Lance Armstrong: A Soul For The World

Lance Armstrong is a truly amazing person.


 


He is a world class athlete. He is a cancer survivor under perhaps the most difficult of circumstances.  He is someone who didn’t sit back on his successes and memories but instead reached out and created a focus on cancer and survivorship that has touched millions.


 


Today, the Lance Armstrong Foundation announced that they were taking the cancer fight globally, as an integral part of Mr. Armstrong’s decision to reenter competitive cycling.


 


Wearing his suit and his sports gear, he has committed to working throughout the world to bring attention to cancer, and the plight of those who suffer from cancer—frequently silently and in pain—in Africa, Australia, or wherever his journeys may take him.


 


We tend to forget that fighting cancer is a worldwide effort. Not just in the developed world, but throughout the emerging economies as well.  The cancer world is becoming increasingly flat.


 


After we get done patting ourselves on the back about the significant advances we have made in cancer research and treatment, we should take a moment to remember that it wasn’t so long ago that our relationship with cancer was much, much different than it is today.  It was, in fact, similar to what we see in less developed parts of the globe today.


 


A couple of years ago, a colleague of mine travelled to Tsibili, Georgia (the one near Russia, not the Georgia I live in).  While there, she gave several talks and visited with cancer specialists and patients.  She gave us a detailed description of her experiences when she returned to our home office in Atlanta.


 


The report was pretty much what one would expect: the Georgians had limited medical facilities, they had limited availability for screening mammography, a lot of people smoked, and there was little attention to pain control and end of life care for patients with cancer.


 


Hearing this discussion, I raised my hand and offered some observations:


 


When I started my oncology practice in Baltimore in 1977, we didn’t have much in the way of mammography.  We didn’t have organized chemotherapy units in many hospitals and we certainly didn’t have sophisticated outpatient chemotherapy services with trained staff.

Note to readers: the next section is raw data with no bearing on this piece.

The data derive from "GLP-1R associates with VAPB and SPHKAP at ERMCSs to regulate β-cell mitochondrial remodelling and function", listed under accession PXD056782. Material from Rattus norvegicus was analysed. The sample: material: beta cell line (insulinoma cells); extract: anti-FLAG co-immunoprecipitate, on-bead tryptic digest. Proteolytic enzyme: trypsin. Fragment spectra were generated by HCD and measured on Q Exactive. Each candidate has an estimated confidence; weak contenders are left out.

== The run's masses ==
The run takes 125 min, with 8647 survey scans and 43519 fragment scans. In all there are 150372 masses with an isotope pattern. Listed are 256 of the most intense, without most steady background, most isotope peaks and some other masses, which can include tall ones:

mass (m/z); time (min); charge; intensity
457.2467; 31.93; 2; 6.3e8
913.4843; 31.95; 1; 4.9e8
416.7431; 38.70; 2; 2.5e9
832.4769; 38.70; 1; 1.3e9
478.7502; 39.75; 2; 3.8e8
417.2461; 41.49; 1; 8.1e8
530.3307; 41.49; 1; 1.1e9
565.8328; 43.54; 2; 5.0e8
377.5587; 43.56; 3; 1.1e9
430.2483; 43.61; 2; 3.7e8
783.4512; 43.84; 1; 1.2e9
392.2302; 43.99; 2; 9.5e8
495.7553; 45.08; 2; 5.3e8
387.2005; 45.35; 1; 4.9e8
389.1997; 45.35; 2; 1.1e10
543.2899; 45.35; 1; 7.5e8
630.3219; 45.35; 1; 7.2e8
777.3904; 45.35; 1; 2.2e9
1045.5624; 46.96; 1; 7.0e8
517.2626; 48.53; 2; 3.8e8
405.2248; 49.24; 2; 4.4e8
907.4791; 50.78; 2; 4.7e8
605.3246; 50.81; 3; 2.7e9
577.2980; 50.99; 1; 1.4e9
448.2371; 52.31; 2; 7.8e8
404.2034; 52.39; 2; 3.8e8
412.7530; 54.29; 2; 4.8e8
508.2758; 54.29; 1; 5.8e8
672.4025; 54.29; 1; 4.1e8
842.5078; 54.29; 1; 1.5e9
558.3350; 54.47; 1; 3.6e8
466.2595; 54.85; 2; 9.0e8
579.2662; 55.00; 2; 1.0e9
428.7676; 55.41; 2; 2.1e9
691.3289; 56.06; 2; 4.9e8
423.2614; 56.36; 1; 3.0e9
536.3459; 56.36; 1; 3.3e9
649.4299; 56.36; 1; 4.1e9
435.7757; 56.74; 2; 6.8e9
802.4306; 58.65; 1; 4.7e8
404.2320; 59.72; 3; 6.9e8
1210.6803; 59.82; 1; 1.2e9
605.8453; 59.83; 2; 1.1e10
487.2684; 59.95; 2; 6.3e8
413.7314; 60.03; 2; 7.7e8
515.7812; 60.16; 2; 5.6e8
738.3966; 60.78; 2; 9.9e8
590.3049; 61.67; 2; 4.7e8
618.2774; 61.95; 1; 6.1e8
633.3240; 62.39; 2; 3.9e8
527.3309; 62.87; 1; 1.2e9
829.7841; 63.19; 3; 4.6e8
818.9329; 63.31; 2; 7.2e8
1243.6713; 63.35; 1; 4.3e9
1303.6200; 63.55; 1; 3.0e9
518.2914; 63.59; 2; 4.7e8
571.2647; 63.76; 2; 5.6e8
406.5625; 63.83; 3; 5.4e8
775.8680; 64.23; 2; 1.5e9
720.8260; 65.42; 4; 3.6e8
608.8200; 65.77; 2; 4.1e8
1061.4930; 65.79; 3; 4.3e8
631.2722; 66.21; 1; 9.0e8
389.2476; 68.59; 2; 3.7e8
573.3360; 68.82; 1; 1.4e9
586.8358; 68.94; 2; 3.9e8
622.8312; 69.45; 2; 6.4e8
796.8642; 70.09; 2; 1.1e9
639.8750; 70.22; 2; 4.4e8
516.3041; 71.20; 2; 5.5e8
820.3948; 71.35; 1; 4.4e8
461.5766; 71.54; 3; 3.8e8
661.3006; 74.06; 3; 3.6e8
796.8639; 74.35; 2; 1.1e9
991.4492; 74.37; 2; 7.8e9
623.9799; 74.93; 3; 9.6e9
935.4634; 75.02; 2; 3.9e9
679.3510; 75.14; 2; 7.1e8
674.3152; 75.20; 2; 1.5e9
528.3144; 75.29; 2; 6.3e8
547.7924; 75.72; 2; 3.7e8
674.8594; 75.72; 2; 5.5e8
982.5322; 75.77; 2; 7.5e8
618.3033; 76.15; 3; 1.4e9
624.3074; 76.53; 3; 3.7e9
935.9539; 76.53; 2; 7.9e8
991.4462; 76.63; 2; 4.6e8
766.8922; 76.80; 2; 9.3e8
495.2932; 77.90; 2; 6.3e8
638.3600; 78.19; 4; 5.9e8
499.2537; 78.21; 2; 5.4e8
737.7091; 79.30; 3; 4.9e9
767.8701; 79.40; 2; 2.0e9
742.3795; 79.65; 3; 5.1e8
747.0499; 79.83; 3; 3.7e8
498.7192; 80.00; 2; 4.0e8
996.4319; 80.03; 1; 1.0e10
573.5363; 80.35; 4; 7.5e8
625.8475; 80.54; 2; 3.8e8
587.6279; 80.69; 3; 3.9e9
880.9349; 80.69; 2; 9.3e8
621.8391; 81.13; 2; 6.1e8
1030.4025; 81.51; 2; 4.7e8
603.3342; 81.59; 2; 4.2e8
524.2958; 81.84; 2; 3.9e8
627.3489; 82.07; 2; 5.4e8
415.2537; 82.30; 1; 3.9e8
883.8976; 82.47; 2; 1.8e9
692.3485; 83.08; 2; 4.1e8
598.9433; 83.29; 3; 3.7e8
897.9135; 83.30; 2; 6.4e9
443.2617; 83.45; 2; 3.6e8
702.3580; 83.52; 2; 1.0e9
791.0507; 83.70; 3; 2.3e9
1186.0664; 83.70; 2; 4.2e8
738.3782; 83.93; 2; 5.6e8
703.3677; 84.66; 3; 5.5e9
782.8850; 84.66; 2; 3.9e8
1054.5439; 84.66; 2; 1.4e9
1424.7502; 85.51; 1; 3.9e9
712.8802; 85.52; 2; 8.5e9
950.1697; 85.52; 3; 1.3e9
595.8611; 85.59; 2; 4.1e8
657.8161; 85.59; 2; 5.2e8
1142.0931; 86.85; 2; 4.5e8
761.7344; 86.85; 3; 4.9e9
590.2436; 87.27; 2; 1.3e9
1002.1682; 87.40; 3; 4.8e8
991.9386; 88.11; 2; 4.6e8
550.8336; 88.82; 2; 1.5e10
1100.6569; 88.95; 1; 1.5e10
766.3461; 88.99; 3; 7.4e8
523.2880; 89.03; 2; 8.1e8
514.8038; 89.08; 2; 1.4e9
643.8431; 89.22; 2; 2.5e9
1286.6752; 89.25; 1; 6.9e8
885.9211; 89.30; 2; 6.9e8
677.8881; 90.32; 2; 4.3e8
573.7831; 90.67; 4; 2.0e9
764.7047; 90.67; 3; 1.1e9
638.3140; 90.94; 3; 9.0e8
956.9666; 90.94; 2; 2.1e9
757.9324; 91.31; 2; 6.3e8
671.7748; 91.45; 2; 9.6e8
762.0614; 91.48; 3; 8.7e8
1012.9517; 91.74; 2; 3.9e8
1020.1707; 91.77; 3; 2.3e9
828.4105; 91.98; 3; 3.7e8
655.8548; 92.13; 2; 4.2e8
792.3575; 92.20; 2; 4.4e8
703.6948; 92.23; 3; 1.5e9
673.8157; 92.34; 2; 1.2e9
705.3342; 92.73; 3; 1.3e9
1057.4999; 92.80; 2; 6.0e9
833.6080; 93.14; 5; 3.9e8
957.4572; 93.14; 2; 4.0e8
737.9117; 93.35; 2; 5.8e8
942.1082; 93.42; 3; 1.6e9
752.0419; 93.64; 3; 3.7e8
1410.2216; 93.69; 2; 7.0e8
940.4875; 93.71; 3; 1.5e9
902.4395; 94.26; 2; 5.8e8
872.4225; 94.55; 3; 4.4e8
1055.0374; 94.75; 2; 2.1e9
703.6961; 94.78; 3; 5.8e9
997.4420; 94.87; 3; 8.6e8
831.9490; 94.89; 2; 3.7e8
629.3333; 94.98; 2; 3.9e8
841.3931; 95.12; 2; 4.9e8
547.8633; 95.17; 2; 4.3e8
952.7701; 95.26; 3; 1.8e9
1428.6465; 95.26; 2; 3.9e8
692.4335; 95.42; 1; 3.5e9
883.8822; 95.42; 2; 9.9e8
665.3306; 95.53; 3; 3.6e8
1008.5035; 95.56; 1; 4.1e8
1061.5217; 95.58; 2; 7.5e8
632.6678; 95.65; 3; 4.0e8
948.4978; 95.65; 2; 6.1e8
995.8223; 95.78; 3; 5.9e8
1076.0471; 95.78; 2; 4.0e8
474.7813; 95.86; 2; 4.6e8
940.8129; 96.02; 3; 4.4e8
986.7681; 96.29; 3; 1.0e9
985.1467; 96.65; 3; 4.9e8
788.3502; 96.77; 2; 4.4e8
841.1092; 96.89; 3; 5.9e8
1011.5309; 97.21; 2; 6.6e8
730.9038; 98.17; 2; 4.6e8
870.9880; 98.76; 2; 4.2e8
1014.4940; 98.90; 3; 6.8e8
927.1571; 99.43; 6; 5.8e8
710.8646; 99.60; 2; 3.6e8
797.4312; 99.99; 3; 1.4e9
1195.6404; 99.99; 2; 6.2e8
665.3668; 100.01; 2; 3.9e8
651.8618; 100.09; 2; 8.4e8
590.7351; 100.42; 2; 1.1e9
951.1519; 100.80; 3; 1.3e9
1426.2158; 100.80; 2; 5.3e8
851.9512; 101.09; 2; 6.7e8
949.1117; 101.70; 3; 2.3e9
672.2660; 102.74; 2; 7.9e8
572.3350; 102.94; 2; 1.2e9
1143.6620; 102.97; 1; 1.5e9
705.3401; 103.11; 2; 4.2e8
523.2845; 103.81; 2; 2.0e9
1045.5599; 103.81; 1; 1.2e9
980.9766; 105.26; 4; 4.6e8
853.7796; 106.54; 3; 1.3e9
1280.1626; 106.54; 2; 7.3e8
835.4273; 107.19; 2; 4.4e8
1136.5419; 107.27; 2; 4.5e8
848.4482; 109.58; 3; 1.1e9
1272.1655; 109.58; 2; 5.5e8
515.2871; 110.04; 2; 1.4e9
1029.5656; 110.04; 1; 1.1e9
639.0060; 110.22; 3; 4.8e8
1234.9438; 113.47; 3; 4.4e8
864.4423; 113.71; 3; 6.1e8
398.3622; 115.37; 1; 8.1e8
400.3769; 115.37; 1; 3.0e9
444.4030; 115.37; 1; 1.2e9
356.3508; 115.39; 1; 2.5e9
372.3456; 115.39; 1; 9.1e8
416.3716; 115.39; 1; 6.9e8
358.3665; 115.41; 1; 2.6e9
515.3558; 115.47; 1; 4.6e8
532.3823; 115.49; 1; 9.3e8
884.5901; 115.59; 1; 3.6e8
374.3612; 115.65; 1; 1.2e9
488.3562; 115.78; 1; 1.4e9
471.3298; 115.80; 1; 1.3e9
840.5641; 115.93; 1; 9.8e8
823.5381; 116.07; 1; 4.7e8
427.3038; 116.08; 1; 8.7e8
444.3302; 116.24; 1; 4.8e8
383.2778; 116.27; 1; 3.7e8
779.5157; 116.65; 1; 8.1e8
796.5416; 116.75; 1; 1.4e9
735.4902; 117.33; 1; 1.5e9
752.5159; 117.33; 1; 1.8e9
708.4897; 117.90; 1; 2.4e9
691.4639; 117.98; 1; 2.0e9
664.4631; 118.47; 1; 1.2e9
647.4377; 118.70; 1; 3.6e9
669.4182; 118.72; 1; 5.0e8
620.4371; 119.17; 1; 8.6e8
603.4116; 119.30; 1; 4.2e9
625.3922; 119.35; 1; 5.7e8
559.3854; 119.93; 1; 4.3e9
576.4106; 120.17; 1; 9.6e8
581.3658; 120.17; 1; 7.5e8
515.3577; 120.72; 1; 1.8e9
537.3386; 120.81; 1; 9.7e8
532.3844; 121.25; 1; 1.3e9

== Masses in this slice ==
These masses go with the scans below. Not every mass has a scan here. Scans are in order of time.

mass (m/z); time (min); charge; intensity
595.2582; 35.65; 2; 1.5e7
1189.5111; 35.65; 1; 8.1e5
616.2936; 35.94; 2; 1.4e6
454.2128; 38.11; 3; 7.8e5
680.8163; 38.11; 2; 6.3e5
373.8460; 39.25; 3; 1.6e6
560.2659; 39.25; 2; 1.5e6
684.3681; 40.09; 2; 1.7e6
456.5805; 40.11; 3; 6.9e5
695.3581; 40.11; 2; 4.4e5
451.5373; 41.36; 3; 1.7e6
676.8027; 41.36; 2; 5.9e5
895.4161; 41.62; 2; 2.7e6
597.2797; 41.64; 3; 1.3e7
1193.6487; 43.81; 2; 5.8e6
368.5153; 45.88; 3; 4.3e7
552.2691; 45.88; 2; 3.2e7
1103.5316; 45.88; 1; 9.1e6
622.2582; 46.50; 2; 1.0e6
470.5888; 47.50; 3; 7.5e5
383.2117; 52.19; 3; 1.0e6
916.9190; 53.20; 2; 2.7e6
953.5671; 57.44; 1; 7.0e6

We had a lot of people who smoked at work, in restaurants, or wherever people gathered.  We didn’t pay much attention to pain control, and hospice—or any other form of end-of-life care—wasn’t available in any organized fashion. 


 


We didn’t have chemotherapy nurses, and we had little we could offer to offset the serious and disabling side effects of cancer treatments.


 


But there was something else we didn’t have, and that was open and honest discussions between doctors, patients and families about cancer. 


 


There was a huge stigma surrounding the diagnosis of cancer. Families literally demanded that their loved ones not be told they had cancer, even if they were going to receive radiation therapy and/or chemotherapy. 


 


I can’t tell you how many times doctors told me early in my practice that I could not tell their patient their diagnosis, or discuss their treatment.  If I didn’t comply with their wishes, I wouldn’t get any more referrals.


 


That was the state of cancer treatment in this country in the 1960s and 1970s.  Patients weren’t fooled, families couldn’t say goodbye, and everyone played a game of charades.


 


Today we are much further along in this country when it comes to cancer diagnosis, treatment and cancer care, although we still have a long road to travel.


 


What I saw here in the United States 30 years ago is not unlike what exists in many places in our world today. 


 


If we were able to make such progress with the cancer experience over the past three decades, then one can only imagine the progress we could make elsewhere if we carried a message of hope and help for those in need. 


 


Granted, many of these countries have far fewer resources.  But that doesn’t mean you don’t start making the effort.


 


During his comments at today’s press conference, Dr. John Seffrin (who is the Chief Executive Officer of the American Cancer Society, and someone who has been exceptionally committed to the global fight against cancer for many years) alluded to the battles we have fought here—such as smoking and tobacco—that we now have to take to the world.


 


There is a slide from one of Dr. Seffrin’s talks that I regularly use in my lectures.  It shows the epidemic pattern of cigarette smoking in the United States, beginning in the early 1900’s, followed by the inexorable rise in lung cancer deaths a couple of decades later.